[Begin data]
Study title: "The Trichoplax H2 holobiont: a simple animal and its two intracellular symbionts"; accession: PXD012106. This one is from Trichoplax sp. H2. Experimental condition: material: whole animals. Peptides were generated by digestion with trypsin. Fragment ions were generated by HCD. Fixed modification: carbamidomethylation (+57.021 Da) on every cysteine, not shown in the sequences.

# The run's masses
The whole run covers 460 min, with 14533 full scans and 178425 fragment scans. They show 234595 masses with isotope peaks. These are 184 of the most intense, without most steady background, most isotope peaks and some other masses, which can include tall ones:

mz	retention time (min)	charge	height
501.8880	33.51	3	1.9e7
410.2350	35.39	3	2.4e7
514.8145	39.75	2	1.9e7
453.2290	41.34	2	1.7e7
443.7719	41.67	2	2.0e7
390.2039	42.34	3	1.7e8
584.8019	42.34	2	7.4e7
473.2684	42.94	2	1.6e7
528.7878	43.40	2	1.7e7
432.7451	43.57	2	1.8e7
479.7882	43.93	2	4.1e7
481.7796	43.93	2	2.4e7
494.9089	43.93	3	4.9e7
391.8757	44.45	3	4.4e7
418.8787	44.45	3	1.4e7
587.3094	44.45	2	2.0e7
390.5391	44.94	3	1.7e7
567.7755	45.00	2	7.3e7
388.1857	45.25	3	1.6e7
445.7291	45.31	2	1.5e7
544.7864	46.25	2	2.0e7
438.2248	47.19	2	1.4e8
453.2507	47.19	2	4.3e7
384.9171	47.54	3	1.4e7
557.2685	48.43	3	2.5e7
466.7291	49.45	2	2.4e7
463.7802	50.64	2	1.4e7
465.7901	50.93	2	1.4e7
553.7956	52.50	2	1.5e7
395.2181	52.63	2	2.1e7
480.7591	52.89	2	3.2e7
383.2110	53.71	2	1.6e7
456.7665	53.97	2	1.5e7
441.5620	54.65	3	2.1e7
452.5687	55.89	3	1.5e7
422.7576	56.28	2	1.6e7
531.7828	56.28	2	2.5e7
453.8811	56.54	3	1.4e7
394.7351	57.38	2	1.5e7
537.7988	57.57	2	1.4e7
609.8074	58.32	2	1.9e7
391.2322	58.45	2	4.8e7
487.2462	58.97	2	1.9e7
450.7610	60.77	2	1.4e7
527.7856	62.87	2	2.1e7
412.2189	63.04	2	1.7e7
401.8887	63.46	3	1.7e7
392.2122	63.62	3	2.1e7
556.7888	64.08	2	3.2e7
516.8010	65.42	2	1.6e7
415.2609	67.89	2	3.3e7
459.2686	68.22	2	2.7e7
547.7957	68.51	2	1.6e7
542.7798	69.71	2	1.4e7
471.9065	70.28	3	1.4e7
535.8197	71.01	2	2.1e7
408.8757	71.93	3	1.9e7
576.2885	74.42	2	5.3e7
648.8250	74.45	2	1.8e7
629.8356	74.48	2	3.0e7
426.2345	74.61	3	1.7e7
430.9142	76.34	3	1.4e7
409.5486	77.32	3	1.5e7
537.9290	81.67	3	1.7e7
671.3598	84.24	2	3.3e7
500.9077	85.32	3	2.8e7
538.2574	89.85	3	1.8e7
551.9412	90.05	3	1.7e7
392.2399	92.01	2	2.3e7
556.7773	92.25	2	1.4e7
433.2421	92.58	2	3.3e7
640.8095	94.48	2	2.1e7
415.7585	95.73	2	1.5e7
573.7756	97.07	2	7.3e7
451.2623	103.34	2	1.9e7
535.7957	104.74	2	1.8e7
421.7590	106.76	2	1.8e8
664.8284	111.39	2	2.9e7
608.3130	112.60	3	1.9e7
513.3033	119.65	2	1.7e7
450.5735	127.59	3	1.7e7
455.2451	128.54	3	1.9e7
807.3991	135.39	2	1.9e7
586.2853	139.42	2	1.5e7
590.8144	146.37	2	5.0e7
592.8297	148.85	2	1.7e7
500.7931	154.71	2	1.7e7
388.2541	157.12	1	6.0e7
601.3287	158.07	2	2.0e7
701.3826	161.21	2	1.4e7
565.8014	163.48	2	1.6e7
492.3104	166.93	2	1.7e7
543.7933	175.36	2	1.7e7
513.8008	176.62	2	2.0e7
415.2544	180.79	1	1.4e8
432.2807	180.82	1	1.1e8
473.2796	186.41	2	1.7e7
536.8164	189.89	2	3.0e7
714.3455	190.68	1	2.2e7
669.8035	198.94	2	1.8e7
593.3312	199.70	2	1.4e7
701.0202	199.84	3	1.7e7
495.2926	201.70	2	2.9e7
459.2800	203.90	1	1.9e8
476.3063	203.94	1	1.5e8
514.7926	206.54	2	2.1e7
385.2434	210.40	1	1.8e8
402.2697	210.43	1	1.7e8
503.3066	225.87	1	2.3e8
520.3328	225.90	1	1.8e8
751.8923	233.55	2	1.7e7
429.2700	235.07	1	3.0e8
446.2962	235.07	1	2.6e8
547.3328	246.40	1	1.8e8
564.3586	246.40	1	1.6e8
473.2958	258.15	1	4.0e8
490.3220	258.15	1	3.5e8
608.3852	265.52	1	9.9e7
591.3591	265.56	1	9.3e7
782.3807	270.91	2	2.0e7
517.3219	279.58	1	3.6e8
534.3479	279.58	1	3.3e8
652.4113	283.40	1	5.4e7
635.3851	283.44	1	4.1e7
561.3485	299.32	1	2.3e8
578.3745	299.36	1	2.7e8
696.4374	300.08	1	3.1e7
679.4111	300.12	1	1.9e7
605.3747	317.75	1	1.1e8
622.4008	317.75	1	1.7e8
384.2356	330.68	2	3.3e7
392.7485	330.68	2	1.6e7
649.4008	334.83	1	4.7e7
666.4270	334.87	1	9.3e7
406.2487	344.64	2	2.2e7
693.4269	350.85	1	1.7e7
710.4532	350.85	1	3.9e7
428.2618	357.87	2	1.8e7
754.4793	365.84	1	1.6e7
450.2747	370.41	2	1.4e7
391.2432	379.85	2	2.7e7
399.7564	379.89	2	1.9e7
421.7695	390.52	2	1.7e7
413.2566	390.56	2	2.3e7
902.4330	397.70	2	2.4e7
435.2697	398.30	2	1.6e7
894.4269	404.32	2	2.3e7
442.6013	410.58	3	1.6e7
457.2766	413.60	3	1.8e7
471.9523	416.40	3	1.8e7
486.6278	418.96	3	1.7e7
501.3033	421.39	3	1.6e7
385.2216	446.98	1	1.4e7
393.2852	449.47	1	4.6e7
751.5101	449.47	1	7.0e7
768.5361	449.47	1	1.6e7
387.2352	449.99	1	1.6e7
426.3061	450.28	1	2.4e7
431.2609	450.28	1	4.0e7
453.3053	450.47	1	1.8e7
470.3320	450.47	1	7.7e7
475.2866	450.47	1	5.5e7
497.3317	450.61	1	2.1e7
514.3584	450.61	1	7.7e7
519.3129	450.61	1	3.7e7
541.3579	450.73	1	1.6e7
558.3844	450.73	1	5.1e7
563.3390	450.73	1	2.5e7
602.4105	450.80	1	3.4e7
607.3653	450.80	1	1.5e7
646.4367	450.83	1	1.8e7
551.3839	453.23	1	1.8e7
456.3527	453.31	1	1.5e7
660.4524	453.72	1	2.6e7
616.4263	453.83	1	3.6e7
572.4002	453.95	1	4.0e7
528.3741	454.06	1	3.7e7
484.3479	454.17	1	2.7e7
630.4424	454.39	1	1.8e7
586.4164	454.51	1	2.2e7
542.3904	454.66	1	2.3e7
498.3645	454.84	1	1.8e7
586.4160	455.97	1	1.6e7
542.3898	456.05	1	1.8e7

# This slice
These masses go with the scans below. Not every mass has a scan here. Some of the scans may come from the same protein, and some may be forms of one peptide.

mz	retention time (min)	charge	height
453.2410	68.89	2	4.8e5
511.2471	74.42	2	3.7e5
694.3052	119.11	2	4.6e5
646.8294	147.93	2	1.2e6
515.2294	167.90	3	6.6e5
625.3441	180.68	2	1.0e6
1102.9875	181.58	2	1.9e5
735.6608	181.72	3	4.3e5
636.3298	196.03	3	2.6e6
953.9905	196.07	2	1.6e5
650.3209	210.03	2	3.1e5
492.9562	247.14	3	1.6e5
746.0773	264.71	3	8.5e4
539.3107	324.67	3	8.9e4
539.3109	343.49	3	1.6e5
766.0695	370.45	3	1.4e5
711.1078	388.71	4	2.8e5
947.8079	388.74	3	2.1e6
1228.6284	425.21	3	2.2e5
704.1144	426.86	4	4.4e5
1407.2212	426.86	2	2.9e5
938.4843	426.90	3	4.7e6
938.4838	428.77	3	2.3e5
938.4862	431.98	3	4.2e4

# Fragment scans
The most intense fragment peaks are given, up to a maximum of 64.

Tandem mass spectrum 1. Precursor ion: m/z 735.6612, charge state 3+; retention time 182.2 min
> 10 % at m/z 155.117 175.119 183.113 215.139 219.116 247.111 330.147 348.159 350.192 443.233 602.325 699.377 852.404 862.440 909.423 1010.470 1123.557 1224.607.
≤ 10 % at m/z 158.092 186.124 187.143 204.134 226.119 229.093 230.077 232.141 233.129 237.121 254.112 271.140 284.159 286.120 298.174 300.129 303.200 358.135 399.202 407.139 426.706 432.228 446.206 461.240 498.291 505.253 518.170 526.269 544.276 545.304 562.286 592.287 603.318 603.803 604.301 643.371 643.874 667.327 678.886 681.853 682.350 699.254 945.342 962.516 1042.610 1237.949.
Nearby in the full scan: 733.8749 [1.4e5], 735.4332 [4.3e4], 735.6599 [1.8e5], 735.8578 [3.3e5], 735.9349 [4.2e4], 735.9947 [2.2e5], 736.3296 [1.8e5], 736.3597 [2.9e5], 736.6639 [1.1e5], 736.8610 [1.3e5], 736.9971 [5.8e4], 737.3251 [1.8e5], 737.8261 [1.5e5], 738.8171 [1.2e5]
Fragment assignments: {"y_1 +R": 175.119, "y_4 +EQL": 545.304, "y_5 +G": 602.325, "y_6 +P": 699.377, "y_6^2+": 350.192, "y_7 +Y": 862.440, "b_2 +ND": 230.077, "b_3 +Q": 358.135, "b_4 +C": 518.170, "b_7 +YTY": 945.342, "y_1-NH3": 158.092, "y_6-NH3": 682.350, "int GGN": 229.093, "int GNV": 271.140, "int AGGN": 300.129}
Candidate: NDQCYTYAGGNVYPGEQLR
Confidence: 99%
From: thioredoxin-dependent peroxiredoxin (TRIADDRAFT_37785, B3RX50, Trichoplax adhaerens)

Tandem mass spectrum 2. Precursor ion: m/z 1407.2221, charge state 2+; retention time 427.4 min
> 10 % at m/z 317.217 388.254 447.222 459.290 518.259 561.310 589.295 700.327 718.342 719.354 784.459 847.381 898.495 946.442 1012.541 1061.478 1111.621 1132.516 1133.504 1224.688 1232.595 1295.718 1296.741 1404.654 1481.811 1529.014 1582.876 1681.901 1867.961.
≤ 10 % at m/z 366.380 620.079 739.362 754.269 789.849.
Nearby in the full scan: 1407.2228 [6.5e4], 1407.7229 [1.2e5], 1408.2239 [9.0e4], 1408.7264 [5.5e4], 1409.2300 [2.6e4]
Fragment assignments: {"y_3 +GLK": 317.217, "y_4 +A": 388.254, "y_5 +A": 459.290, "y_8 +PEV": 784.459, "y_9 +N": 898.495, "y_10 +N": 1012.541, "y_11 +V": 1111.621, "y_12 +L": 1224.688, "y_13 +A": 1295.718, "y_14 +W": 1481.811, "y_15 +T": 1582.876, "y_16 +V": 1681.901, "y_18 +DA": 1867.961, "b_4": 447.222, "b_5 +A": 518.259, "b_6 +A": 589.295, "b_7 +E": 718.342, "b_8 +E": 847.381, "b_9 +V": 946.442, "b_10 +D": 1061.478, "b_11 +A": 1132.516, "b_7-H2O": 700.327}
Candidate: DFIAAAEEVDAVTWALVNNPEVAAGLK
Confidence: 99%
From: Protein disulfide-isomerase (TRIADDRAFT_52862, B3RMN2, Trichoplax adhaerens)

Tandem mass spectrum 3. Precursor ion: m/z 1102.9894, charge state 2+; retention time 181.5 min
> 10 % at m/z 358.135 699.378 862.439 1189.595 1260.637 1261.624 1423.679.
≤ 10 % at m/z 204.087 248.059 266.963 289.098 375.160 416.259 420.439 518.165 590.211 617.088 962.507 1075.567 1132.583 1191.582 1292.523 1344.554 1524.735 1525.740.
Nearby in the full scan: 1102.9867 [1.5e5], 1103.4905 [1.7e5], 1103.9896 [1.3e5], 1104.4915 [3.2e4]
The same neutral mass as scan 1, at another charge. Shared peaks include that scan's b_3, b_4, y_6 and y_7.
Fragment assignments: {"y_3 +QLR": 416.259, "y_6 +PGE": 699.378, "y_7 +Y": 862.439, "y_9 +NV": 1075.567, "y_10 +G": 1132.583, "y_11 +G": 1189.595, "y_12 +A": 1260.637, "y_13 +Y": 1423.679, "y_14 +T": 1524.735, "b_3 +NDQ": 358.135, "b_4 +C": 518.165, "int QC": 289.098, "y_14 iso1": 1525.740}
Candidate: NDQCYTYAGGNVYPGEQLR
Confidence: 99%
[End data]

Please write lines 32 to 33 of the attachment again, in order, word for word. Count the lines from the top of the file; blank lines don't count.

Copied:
465.7901	50.93	2	1.4e7
553.7956	52.50	2	1.5e7